Will new standards improve elementary science education? This Hechinger Report article dives in to the lack of elementary science instruction for many students, and features Cristina Trecha from the Oregon Science Project and Jennifer Callahan's kindergarten class in Redmond as positive examples of where science education is headed.
NGSS FOR MIDDLE SCHOOL TEACHERS
This August 6-10 workshop is an active, hands-on experience designed for middle school science teachers who want to see what NGSS looks like in the classroom and to learn about the instructional shifts that are needed for the implementation of NGSS. Teachers will explore how lessons and units in earth, life and physical sciences can be three-dimensional — including the three components of the NGSS: Crosscutting Concepts, Disciplinary Core Ideas, and Scientific & Engineering Practices.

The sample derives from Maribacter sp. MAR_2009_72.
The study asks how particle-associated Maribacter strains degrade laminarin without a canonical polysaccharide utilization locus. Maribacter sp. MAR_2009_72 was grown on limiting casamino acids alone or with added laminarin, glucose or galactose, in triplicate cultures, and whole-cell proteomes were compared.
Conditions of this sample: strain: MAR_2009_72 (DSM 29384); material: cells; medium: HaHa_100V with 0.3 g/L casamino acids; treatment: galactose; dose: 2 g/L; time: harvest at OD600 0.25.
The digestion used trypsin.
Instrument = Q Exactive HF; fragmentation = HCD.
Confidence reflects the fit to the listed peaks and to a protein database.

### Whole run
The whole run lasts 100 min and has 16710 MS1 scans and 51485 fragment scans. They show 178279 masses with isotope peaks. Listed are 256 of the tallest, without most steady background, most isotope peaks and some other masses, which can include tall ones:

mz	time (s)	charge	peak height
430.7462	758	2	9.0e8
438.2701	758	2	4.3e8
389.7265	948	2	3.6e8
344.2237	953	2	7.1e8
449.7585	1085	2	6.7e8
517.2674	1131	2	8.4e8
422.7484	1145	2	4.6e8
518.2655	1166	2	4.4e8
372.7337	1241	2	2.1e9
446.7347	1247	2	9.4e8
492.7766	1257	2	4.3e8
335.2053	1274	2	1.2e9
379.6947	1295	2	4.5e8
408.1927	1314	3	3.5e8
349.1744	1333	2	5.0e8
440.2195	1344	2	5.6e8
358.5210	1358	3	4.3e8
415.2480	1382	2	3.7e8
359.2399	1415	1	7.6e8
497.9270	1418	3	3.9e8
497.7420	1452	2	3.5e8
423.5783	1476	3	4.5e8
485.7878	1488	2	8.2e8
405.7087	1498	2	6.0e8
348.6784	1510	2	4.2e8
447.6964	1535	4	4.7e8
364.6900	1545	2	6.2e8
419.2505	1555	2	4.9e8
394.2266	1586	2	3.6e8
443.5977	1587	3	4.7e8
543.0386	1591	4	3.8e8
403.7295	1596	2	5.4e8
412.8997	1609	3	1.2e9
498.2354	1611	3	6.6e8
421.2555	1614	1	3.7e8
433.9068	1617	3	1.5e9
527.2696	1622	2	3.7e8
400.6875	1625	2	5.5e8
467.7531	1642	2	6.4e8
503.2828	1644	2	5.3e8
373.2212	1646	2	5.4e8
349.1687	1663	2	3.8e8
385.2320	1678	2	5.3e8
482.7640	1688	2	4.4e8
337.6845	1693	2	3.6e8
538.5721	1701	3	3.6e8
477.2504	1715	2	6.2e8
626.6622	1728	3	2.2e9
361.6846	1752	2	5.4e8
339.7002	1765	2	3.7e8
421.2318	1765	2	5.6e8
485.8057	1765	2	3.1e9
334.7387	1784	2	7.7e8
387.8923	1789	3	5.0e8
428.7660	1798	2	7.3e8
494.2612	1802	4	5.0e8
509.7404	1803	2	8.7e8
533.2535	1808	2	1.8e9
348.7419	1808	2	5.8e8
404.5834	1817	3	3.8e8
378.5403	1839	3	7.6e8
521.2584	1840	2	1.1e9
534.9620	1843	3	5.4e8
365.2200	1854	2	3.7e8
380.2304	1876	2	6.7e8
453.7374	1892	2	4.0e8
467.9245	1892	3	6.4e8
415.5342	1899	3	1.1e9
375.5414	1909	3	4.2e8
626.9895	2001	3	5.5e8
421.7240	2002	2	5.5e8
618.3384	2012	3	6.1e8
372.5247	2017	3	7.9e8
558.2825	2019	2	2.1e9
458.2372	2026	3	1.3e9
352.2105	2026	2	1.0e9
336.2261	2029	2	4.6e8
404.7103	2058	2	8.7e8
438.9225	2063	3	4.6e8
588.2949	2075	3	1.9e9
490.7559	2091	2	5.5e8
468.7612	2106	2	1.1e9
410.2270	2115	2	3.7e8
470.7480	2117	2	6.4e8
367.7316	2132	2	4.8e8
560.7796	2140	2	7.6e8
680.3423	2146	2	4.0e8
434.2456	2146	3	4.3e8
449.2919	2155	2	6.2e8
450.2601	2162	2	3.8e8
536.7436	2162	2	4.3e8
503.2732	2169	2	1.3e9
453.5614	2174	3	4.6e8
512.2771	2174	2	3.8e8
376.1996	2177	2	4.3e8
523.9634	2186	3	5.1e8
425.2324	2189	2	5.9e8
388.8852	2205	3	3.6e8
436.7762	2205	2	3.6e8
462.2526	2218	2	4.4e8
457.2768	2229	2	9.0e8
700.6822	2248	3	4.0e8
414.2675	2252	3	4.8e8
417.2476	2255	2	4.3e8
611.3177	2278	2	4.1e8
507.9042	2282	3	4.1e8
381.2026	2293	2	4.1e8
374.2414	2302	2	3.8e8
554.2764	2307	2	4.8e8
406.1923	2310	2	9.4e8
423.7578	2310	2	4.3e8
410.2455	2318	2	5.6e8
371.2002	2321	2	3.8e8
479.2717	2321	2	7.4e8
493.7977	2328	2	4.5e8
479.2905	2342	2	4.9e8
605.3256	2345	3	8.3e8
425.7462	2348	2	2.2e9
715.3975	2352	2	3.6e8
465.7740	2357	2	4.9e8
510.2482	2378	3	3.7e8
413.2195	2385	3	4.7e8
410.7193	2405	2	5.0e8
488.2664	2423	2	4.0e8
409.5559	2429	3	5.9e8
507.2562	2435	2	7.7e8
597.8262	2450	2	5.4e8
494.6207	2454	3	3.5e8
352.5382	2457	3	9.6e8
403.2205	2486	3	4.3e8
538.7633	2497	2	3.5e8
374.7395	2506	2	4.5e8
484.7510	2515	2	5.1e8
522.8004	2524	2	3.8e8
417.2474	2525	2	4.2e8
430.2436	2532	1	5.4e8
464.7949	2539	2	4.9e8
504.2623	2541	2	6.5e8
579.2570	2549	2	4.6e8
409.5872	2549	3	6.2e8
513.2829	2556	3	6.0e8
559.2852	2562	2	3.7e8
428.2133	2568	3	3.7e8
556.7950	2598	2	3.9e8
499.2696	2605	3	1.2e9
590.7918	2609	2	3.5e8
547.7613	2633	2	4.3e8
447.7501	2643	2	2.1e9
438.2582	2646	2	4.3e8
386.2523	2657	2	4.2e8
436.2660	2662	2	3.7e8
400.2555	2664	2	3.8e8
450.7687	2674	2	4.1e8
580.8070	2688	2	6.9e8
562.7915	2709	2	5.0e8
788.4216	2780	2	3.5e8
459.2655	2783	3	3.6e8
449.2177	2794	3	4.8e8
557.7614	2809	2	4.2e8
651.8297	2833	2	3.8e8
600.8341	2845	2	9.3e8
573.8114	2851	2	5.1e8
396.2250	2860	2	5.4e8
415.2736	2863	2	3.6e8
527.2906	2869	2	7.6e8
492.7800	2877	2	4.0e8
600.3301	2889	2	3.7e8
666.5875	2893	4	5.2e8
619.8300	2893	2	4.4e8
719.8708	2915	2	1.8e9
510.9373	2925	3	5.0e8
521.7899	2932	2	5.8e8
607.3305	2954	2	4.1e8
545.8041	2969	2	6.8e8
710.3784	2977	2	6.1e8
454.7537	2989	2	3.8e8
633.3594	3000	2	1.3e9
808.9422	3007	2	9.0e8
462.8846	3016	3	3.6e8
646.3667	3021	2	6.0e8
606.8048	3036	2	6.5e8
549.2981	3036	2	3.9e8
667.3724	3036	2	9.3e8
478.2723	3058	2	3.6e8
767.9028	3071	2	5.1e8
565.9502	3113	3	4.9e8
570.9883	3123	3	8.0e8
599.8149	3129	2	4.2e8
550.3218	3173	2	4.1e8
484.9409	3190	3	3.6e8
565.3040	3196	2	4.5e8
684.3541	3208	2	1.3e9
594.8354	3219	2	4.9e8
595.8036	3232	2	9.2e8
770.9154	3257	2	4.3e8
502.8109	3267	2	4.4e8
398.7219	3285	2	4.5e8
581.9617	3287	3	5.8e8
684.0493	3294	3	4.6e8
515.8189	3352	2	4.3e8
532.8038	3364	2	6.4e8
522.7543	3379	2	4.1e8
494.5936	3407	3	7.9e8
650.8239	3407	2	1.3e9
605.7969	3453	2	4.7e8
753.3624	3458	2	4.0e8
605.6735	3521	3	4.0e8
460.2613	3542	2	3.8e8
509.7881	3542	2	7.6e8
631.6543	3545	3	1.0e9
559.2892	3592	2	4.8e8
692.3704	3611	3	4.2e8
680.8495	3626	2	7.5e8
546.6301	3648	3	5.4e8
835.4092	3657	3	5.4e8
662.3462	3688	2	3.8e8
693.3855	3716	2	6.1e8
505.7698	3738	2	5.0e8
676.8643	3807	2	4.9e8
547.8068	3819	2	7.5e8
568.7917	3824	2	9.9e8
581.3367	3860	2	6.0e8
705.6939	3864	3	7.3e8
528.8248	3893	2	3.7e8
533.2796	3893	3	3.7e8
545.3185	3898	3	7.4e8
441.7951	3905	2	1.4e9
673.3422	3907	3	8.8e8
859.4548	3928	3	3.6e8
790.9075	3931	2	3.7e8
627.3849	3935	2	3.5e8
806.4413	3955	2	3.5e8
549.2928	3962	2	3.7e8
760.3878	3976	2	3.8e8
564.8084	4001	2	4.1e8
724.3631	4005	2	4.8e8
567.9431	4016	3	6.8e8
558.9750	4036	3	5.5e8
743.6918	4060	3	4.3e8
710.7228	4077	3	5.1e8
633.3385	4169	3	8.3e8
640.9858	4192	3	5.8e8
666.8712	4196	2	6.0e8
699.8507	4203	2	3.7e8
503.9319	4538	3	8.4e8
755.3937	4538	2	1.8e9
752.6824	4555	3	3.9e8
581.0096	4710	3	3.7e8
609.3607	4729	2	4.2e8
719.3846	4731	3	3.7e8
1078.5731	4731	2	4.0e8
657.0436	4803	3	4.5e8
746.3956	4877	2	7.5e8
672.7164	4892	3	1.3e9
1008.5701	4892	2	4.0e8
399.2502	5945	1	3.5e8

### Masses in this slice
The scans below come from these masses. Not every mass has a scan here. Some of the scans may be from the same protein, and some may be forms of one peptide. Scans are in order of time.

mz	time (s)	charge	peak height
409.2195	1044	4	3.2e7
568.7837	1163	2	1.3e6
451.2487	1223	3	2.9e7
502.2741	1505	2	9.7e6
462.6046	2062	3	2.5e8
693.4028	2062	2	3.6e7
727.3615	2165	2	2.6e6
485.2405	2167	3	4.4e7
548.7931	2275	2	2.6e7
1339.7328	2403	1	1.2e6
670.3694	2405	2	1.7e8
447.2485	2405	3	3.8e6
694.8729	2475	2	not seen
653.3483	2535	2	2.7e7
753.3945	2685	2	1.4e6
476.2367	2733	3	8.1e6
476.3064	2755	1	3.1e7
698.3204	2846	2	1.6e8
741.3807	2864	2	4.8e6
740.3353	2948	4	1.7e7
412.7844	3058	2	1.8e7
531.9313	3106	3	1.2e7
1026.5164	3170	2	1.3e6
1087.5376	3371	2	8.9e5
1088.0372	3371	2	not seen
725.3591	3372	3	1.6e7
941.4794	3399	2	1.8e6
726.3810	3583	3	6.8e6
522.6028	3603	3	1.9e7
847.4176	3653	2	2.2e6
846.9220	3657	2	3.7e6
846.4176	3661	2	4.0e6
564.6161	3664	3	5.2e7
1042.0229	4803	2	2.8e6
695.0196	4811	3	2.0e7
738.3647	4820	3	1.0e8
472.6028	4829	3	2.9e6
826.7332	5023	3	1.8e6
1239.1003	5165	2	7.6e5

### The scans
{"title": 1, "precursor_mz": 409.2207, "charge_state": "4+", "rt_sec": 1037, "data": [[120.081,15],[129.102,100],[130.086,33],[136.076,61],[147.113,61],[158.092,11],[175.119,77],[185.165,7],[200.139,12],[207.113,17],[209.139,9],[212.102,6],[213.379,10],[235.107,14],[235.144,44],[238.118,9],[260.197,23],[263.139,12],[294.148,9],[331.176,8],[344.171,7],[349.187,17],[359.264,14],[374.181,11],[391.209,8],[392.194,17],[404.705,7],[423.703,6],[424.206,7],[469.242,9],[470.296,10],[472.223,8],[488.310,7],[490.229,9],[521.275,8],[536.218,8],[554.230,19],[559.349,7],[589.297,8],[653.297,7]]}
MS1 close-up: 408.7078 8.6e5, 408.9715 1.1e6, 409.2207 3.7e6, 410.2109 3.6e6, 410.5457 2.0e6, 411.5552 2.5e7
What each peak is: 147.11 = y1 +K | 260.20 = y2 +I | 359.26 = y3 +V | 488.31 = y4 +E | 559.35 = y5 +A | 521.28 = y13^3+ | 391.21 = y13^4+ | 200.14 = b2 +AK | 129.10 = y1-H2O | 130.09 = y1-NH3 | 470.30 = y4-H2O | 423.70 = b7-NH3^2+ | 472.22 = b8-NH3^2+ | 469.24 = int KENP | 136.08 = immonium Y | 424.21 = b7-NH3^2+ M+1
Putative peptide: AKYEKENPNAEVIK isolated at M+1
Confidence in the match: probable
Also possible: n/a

Teachers will actively conduct investigations and design engineering solutions to problems in science that can be used in 6th, 7th, and 8th grades. You will walk away with strategies and resources that can be used right away, and the tools that will help you to "Next-Genify" lessons you are currently using. NGSS 3-D assessment, student discourse, and anchoring phenomenon that drive instruction will be featured. Many resources will be provided as well as ready to use lessons.
This OSTA-sponsored course is taught by instructors Susan Holveck and Berkeley Gadbaw. Berkeley is currently teaching middle school and has been implementing the lessons and activities that you will learn in her classroom. Susan guides teachers in NGSS implementation for grades K-12 in the Beaverton School District.To register, click here.
THE OREGON SCIENCE PROJECT: SUMMER '18 NGSS4OREGON TEAMS